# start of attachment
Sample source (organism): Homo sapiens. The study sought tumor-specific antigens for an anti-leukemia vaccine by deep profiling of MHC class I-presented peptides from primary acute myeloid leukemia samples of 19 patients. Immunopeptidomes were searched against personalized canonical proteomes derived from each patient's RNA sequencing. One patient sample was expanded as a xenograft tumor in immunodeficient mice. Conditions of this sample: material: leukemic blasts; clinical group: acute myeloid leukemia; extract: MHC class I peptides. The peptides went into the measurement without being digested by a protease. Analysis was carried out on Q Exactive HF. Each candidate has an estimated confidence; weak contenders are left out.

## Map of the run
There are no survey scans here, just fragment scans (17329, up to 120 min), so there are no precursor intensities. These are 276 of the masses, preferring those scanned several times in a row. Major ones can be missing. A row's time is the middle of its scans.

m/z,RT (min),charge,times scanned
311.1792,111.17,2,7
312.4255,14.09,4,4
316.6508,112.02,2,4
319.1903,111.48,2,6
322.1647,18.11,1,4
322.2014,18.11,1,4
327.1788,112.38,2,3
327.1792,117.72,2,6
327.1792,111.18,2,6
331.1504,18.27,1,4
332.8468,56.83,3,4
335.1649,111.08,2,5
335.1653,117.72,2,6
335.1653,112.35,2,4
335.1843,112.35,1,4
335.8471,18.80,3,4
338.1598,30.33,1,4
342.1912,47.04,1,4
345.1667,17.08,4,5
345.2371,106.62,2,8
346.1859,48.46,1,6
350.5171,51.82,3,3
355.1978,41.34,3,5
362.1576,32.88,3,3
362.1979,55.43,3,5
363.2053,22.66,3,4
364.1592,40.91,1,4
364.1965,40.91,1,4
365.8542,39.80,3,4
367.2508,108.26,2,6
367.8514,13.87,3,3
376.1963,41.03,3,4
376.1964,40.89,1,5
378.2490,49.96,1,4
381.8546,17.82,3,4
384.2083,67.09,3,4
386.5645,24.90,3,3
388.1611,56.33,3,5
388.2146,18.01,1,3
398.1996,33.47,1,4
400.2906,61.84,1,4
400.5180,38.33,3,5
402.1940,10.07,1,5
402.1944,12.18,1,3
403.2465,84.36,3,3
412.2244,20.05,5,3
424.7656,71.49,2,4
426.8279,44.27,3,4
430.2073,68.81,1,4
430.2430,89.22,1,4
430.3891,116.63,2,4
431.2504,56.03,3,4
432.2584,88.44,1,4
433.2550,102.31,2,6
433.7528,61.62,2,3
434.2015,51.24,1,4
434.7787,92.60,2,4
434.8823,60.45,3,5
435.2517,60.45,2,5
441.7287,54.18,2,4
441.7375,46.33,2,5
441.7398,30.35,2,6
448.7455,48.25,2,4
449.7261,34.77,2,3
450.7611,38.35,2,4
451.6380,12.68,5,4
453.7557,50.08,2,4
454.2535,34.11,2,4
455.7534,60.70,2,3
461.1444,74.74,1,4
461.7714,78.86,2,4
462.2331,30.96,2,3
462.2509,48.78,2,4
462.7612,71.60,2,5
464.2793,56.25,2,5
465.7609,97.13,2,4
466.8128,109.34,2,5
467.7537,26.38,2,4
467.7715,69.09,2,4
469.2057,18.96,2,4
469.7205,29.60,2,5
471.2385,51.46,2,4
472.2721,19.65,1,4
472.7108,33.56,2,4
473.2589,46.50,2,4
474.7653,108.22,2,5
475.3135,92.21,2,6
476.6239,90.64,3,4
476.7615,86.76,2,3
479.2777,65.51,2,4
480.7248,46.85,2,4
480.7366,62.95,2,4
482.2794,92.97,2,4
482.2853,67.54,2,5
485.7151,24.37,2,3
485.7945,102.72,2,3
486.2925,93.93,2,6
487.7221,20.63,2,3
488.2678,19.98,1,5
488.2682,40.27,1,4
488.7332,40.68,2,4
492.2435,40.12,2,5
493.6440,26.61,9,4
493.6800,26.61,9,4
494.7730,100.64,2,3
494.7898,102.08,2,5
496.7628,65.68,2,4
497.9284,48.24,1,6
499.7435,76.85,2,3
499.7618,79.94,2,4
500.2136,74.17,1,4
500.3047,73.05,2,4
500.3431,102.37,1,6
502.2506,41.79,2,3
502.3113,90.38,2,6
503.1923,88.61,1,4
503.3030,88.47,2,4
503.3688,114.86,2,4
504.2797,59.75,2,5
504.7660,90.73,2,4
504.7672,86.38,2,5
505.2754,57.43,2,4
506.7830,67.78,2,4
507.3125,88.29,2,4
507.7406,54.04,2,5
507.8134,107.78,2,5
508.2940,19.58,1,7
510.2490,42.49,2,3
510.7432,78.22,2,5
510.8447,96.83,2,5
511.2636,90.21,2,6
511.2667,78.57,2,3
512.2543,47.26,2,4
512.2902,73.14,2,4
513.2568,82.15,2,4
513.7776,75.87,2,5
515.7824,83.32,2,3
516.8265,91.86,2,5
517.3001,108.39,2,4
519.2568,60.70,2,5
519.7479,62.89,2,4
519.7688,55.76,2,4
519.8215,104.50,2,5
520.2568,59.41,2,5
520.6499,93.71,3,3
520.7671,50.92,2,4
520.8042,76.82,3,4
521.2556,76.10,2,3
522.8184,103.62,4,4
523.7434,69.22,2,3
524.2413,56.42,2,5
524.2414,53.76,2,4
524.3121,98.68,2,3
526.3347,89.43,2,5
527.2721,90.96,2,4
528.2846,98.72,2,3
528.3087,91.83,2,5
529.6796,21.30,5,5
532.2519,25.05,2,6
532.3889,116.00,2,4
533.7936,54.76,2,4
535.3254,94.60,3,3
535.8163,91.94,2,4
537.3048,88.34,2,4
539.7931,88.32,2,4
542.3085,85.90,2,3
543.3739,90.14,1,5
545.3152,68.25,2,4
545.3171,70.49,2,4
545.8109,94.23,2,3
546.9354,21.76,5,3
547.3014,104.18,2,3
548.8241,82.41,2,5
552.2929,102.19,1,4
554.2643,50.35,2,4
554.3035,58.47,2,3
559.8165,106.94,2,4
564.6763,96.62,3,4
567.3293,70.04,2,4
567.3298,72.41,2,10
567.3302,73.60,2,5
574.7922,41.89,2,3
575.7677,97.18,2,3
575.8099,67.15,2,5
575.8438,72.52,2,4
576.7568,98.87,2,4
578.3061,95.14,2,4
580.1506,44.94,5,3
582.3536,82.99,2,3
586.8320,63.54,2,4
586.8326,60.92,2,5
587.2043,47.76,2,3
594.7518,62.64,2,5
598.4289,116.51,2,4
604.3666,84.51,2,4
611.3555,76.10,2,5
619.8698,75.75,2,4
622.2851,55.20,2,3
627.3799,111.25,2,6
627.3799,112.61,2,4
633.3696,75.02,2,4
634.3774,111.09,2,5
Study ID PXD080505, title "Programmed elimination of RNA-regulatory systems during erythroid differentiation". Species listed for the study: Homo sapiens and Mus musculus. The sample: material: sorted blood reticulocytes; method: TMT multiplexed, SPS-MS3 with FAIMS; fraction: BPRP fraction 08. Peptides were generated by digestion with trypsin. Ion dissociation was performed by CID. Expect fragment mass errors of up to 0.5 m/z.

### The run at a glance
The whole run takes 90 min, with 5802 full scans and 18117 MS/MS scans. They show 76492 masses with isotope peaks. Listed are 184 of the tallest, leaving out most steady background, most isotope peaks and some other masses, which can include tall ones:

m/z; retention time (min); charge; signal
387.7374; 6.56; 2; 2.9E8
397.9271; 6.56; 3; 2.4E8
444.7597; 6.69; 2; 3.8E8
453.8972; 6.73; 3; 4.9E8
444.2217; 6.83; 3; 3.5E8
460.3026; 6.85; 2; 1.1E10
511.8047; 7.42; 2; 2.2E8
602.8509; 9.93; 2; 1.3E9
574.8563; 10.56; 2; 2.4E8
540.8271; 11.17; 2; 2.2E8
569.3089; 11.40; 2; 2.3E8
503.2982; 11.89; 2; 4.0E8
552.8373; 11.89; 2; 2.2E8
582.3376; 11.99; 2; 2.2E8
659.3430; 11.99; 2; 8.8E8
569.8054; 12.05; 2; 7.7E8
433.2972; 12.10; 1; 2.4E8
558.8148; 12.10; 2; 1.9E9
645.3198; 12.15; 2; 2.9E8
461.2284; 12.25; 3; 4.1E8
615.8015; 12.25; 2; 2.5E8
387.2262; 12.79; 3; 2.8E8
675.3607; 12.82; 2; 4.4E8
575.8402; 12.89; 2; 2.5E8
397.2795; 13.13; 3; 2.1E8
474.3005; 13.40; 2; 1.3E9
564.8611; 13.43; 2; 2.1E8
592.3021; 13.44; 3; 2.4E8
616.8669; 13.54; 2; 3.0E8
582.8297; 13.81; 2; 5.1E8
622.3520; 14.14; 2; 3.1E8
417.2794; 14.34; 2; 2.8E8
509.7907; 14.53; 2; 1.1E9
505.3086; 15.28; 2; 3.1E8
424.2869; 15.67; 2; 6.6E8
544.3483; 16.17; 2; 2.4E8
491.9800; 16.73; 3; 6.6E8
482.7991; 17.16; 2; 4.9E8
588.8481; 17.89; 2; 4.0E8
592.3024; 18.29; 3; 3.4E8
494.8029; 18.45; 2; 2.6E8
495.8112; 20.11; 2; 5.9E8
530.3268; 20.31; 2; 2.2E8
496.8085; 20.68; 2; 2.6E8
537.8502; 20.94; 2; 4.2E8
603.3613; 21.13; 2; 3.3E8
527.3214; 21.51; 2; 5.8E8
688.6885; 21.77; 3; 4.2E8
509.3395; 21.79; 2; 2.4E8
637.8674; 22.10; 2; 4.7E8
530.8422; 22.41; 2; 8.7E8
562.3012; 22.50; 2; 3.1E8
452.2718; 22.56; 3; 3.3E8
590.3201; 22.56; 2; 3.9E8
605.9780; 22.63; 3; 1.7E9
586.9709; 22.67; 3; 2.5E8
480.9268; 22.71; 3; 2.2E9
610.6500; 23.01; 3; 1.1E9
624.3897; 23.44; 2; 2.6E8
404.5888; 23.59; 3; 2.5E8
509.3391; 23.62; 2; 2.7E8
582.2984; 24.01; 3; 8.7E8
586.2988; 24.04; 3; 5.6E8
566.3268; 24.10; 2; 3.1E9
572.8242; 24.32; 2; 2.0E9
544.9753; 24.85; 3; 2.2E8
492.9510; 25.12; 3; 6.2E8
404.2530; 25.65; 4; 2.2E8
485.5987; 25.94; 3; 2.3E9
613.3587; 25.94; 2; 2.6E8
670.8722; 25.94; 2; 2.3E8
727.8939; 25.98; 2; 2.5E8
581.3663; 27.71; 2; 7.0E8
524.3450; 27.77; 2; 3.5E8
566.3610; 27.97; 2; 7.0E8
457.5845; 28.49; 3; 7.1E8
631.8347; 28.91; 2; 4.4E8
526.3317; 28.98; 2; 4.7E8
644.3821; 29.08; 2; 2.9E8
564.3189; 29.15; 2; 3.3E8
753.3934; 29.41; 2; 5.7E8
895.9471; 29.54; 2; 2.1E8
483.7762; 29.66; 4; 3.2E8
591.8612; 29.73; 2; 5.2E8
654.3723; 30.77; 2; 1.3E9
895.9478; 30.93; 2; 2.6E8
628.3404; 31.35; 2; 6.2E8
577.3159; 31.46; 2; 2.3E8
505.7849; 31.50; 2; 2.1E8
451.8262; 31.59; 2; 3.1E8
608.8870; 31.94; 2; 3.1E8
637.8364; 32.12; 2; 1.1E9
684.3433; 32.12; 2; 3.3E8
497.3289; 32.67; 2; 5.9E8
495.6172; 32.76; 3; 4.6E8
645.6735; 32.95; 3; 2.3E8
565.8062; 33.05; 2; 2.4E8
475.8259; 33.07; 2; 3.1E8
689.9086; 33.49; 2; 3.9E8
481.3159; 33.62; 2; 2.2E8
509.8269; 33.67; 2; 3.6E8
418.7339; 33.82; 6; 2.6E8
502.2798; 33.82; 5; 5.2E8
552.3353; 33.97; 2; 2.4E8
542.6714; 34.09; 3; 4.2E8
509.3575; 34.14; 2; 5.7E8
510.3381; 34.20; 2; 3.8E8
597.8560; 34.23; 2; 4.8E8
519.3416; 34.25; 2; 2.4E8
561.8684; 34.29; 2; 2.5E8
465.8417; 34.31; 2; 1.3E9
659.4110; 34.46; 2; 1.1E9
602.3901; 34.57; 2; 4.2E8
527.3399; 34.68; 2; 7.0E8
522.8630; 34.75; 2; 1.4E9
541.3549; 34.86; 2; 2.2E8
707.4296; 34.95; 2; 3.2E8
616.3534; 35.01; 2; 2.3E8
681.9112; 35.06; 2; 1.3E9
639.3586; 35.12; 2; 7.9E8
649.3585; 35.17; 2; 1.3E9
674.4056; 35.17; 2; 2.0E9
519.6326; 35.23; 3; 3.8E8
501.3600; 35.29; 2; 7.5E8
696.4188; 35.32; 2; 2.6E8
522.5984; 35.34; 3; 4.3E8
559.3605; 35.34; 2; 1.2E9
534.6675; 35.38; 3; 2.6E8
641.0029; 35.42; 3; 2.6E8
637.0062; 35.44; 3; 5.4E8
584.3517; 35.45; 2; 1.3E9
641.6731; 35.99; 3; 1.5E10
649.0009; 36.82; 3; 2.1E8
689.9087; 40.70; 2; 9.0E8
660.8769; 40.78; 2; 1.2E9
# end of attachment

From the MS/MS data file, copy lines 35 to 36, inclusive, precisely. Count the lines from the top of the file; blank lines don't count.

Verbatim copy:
367.8514,13.87,3,3
376.1963,41.03,3,4